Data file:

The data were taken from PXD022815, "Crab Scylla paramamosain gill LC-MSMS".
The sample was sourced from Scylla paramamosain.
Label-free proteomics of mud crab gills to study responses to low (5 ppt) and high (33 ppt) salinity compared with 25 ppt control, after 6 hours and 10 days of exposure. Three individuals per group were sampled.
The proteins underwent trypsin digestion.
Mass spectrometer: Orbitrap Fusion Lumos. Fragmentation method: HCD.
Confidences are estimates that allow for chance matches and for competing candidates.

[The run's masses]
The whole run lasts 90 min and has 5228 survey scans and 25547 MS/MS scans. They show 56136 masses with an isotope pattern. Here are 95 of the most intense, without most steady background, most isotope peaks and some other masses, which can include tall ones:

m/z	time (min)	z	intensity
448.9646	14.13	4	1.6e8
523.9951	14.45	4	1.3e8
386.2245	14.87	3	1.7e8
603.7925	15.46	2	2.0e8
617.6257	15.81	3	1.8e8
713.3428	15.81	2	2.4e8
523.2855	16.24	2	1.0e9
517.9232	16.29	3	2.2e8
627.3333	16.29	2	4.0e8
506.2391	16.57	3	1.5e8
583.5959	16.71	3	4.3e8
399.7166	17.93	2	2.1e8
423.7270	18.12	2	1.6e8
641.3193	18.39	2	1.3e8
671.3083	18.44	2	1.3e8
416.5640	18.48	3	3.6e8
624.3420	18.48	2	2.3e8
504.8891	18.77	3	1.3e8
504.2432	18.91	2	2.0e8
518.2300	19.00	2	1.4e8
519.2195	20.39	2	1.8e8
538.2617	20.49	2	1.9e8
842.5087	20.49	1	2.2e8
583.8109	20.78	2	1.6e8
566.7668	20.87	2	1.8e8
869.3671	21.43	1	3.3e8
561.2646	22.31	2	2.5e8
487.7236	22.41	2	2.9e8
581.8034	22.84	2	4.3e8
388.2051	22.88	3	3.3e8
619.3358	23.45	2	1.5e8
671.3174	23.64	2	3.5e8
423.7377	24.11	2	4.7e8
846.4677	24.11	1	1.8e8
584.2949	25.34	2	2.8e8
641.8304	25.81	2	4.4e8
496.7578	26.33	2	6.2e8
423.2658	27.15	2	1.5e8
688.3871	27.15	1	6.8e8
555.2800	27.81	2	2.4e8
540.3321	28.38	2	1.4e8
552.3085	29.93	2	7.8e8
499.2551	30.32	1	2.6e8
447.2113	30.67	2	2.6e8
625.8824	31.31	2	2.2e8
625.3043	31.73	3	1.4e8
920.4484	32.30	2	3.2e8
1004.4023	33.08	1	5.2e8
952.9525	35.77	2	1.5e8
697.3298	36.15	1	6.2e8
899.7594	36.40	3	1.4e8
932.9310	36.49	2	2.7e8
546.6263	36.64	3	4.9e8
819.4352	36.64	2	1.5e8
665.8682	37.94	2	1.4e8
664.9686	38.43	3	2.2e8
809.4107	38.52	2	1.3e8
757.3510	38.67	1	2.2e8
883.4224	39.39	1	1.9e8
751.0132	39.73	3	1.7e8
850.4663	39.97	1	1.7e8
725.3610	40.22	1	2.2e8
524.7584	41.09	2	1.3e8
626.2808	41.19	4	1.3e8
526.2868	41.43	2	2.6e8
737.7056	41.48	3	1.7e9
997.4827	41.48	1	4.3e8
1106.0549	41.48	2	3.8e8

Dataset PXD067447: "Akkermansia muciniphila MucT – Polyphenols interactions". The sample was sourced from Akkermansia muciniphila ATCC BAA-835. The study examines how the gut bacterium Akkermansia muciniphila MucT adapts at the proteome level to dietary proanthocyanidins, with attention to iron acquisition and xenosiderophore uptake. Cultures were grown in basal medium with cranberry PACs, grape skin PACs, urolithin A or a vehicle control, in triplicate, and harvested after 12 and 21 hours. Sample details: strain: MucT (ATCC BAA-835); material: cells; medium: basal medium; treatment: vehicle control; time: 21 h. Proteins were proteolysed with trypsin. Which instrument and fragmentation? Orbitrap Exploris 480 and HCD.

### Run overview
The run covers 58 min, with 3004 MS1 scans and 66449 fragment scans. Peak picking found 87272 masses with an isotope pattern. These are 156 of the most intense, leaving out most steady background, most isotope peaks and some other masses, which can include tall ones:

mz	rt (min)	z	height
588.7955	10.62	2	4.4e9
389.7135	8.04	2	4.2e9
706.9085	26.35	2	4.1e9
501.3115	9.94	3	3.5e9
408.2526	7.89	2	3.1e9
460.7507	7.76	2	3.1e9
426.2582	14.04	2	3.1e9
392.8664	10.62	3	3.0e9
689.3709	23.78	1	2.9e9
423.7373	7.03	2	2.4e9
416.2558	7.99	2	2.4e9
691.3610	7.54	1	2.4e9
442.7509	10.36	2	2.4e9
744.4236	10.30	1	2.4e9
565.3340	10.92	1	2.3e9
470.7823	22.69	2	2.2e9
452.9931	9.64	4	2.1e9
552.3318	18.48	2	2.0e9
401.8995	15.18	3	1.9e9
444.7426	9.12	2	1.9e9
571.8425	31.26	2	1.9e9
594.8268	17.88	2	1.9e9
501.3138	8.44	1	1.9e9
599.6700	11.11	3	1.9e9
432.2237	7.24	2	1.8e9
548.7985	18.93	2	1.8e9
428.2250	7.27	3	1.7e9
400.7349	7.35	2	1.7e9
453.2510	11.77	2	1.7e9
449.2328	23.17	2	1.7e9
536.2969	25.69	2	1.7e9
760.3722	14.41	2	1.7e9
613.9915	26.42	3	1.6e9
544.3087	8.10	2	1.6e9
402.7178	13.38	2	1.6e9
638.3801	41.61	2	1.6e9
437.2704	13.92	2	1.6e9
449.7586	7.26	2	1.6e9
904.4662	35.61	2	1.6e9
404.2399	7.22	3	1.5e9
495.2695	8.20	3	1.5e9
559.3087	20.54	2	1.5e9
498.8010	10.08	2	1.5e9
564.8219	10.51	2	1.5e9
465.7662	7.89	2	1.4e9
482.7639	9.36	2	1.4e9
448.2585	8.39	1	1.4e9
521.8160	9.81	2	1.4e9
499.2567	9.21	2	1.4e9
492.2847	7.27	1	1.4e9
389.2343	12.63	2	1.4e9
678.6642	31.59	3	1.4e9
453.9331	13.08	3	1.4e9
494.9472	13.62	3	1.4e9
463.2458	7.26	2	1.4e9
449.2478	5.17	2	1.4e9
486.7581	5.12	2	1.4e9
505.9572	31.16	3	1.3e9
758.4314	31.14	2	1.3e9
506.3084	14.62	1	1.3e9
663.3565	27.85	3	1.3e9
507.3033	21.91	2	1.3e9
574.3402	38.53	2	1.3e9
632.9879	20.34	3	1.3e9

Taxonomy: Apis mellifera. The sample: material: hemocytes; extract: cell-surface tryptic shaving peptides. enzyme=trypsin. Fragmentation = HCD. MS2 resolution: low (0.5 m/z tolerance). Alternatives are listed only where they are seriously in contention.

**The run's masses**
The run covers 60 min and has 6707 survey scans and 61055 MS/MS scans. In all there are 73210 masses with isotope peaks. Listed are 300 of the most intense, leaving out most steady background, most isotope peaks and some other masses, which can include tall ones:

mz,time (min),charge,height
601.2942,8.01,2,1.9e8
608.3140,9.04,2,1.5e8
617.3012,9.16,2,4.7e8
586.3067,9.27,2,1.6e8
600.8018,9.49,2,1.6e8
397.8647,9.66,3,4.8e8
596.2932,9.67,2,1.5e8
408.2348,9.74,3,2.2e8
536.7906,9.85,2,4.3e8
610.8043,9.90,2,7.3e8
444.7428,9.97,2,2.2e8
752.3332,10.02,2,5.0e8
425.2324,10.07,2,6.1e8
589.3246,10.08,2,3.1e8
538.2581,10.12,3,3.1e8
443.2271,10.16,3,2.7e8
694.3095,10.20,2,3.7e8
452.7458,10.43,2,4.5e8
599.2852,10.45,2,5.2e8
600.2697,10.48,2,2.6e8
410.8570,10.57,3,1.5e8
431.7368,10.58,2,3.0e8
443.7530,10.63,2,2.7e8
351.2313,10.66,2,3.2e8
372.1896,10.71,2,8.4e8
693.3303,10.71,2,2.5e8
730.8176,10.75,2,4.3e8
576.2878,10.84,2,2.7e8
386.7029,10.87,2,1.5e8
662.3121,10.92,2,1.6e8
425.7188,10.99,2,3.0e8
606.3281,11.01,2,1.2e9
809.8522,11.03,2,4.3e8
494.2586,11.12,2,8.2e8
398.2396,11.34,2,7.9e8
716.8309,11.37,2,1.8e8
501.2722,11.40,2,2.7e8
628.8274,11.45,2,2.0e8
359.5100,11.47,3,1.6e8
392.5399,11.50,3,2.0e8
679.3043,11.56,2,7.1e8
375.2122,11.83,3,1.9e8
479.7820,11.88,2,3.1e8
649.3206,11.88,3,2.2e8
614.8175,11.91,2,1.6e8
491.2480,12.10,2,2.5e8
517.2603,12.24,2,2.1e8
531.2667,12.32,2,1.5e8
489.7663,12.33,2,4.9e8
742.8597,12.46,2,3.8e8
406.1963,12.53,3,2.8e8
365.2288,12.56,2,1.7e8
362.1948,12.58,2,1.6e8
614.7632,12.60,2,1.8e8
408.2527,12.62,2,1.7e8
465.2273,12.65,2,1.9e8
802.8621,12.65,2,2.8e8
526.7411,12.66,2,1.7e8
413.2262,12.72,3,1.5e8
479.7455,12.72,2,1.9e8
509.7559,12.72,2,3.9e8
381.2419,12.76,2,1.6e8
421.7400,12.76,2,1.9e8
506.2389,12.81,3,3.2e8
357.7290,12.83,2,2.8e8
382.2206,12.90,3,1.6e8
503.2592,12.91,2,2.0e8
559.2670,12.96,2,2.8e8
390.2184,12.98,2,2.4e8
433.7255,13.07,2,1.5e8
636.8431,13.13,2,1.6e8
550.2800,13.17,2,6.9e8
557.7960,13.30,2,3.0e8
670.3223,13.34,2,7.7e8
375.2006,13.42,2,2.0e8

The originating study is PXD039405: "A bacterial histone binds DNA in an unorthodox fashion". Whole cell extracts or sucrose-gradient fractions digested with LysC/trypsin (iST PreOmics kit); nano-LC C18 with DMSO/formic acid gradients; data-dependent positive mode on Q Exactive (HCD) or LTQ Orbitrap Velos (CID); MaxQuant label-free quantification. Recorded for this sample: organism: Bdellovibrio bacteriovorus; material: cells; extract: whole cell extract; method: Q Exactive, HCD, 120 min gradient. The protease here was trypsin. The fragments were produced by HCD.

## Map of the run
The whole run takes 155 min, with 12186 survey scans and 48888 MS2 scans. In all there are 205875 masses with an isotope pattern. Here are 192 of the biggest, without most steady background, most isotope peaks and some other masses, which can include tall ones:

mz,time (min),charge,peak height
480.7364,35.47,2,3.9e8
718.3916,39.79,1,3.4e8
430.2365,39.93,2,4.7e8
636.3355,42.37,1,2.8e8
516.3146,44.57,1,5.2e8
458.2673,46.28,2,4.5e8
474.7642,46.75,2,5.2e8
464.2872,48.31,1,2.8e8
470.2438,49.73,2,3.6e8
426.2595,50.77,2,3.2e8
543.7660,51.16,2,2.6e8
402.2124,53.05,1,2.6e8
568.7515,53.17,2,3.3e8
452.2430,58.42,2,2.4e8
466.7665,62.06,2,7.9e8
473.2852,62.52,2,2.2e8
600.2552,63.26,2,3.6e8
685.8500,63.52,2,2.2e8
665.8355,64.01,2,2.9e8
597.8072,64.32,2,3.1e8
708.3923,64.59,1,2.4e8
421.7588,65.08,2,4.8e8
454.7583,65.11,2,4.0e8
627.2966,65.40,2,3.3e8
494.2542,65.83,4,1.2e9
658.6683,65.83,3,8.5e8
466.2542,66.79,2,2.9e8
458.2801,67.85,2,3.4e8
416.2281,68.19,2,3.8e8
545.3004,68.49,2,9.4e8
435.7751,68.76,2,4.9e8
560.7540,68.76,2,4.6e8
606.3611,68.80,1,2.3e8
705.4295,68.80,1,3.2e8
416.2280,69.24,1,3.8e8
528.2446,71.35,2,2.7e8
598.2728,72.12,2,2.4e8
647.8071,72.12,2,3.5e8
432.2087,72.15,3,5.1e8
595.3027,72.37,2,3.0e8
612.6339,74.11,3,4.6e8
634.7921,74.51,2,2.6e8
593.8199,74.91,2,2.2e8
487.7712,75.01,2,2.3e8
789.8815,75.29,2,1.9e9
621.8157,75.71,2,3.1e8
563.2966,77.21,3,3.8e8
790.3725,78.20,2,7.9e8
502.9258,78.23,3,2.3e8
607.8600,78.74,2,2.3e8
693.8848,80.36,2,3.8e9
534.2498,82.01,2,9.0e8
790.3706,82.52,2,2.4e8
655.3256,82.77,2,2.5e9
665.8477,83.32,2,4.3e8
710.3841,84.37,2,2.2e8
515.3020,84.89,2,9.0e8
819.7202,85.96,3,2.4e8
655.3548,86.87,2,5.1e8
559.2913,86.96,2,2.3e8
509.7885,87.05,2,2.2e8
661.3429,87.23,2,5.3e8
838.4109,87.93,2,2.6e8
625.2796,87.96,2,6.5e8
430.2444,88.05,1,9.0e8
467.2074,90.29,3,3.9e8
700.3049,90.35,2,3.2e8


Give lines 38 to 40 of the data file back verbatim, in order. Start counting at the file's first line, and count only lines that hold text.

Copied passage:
581.8034	22.84	2	4.3e8
388.2051	22.88	3	3.3e8
619.3358	23.45	2	1.5e8